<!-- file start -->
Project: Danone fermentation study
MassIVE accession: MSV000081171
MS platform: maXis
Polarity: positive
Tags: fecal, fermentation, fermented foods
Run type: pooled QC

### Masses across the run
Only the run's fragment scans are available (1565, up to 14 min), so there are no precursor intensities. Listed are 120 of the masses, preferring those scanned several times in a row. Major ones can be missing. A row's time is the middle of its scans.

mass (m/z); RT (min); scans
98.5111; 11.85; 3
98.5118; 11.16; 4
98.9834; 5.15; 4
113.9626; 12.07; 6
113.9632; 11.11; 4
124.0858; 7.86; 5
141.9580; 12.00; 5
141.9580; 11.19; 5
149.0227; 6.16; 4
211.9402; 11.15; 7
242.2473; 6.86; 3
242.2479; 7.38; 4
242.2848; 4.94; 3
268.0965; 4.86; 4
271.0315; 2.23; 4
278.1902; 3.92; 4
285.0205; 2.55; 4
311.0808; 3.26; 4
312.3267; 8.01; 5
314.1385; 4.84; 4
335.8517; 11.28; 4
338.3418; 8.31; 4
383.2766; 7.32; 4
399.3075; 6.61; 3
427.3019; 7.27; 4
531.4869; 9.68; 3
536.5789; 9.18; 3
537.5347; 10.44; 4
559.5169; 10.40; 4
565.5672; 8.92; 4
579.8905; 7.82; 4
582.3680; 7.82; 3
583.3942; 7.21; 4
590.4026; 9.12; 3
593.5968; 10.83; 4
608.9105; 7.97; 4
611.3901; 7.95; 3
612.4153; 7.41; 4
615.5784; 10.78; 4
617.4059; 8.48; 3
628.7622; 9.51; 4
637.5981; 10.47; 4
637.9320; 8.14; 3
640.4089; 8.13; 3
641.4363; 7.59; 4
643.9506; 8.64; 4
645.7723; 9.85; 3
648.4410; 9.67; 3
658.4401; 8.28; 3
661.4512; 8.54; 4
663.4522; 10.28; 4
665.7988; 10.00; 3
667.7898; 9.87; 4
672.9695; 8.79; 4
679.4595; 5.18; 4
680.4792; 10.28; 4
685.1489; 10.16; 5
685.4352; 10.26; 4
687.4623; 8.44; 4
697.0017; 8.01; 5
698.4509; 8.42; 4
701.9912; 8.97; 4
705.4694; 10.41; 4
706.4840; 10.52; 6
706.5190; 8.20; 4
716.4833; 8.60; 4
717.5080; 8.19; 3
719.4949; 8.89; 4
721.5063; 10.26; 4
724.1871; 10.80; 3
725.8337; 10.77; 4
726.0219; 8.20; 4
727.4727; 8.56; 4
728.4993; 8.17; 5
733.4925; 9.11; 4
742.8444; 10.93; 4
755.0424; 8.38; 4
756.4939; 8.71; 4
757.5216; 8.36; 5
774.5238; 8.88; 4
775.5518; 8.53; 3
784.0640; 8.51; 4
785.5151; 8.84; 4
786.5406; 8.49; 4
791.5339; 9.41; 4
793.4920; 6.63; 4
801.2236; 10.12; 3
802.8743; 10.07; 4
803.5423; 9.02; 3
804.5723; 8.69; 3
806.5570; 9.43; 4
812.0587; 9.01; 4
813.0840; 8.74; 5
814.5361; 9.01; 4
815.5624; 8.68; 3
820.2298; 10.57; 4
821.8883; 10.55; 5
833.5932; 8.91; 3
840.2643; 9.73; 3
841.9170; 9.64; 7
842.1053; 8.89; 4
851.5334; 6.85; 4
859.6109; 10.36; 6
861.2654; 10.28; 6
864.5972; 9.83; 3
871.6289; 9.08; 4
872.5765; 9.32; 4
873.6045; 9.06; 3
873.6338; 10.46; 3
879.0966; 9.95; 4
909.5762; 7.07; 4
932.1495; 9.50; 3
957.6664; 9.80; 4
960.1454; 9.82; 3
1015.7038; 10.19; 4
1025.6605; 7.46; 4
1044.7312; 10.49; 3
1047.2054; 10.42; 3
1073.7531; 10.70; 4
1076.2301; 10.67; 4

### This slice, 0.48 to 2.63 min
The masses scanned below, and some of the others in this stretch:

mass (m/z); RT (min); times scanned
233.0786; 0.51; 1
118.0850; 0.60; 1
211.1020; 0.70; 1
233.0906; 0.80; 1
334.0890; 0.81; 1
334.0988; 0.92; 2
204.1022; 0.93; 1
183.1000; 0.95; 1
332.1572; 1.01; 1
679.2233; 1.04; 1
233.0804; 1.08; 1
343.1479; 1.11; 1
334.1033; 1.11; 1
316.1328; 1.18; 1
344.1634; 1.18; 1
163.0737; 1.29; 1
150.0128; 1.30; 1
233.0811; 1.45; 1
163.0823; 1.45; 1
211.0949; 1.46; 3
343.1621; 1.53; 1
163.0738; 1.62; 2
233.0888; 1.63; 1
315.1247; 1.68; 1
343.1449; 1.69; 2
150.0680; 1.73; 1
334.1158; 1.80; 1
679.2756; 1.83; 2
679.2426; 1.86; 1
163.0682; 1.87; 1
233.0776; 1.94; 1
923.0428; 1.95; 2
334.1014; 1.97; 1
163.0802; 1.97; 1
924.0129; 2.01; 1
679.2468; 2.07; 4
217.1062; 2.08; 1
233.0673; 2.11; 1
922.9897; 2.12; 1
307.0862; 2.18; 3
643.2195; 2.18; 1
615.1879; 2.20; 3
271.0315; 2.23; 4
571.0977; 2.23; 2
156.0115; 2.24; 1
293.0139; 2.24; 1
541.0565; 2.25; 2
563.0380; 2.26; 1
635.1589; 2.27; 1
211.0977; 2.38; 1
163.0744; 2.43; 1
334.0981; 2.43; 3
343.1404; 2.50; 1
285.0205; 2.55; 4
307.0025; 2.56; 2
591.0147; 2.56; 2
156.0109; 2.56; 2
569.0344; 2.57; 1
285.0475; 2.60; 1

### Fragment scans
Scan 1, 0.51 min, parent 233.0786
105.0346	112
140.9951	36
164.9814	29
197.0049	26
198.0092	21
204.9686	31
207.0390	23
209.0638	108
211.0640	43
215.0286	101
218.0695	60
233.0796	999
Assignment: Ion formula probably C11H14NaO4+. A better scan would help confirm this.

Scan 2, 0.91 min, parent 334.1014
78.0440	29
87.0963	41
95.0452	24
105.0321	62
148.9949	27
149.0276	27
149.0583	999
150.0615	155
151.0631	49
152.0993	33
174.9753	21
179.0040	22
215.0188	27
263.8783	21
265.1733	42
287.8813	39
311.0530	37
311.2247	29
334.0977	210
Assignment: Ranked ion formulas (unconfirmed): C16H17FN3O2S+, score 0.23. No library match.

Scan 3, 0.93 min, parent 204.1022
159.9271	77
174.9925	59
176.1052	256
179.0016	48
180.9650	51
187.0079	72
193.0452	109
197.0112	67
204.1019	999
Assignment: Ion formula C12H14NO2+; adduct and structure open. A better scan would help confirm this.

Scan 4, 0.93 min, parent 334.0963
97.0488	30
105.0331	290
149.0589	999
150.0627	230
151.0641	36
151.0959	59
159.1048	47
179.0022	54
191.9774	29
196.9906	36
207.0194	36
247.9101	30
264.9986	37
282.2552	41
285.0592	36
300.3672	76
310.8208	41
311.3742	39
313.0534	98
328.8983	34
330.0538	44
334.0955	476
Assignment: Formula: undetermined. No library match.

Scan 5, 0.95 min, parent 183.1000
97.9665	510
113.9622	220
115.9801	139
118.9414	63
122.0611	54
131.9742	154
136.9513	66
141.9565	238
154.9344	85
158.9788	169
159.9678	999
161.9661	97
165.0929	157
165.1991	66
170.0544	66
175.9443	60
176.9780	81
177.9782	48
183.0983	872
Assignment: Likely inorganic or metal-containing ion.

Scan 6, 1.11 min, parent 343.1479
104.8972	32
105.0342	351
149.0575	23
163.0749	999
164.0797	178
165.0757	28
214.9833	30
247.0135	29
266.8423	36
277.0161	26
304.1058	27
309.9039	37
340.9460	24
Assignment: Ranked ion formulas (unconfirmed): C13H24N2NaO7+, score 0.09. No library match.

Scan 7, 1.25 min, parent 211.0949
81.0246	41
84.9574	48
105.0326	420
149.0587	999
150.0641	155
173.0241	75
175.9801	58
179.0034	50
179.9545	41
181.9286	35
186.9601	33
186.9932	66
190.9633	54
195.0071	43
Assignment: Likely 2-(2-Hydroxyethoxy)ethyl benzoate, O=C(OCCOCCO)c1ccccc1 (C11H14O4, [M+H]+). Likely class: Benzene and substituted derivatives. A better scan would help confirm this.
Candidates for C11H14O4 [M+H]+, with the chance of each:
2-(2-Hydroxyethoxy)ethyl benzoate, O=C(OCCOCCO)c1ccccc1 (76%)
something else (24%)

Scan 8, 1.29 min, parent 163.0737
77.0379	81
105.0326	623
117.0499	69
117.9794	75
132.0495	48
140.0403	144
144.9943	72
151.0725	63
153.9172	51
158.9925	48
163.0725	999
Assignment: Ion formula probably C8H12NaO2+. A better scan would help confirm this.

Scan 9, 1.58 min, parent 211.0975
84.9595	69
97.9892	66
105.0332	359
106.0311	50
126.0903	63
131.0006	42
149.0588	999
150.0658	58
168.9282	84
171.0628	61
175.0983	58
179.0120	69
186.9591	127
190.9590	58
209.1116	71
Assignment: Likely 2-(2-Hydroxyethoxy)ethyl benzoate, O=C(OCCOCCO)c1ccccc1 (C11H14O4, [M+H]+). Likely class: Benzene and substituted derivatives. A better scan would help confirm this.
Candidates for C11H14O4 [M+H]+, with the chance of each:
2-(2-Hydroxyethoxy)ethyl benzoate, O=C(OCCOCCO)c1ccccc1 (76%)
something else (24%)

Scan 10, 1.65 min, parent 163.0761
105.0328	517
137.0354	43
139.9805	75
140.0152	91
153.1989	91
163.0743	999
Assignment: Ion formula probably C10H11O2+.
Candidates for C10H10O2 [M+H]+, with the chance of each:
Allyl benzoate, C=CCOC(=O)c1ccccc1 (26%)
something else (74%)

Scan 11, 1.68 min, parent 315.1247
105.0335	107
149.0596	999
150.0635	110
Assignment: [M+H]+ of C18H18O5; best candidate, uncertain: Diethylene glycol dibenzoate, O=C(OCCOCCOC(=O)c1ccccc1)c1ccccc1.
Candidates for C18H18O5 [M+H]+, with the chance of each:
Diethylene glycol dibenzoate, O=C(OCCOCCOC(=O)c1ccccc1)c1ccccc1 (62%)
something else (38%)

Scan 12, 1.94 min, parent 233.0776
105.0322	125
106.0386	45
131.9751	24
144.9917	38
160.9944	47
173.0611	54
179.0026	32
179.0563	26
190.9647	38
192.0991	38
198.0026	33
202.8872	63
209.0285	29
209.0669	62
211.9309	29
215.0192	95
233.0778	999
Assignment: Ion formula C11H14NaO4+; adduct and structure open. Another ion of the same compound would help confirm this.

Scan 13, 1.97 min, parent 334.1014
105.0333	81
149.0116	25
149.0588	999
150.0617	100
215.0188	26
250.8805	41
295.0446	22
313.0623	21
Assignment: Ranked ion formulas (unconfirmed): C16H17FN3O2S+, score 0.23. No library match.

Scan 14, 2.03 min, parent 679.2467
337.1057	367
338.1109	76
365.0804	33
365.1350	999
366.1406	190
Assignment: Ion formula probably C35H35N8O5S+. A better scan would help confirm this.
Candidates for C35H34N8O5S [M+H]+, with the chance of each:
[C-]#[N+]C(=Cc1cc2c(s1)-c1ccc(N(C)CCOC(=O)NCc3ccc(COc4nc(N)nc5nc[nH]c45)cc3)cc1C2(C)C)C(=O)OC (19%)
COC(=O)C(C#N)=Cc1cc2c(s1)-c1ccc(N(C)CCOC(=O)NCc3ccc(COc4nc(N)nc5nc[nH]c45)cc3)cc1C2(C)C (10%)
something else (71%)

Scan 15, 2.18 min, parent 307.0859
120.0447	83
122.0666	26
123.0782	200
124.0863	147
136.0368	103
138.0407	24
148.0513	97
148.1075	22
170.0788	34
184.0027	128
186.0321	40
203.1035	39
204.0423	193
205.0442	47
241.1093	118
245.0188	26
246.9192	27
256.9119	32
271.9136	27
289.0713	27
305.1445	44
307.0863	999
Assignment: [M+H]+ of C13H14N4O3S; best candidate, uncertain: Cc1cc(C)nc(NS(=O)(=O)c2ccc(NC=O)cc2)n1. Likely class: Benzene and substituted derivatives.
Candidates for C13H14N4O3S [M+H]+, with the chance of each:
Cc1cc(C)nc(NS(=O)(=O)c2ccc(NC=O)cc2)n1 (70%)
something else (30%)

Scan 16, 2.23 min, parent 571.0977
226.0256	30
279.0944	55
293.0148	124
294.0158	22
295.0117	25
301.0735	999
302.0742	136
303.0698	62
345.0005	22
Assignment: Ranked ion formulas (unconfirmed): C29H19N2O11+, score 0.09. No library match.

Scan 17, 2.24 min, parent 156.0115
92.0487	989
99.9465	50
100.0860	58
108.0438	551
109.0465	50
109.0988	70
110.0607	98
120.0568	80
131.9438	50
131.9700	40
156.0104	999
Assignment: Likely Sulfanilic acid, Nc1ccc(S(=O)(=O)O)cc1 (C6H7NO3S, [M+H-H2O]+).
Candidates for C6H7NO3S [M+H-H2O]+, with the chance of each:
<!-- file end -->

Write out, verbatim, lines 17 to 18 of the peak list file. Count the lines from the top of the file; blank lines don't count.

141.9580; 11.19; 5
149.0227; 6.16; 4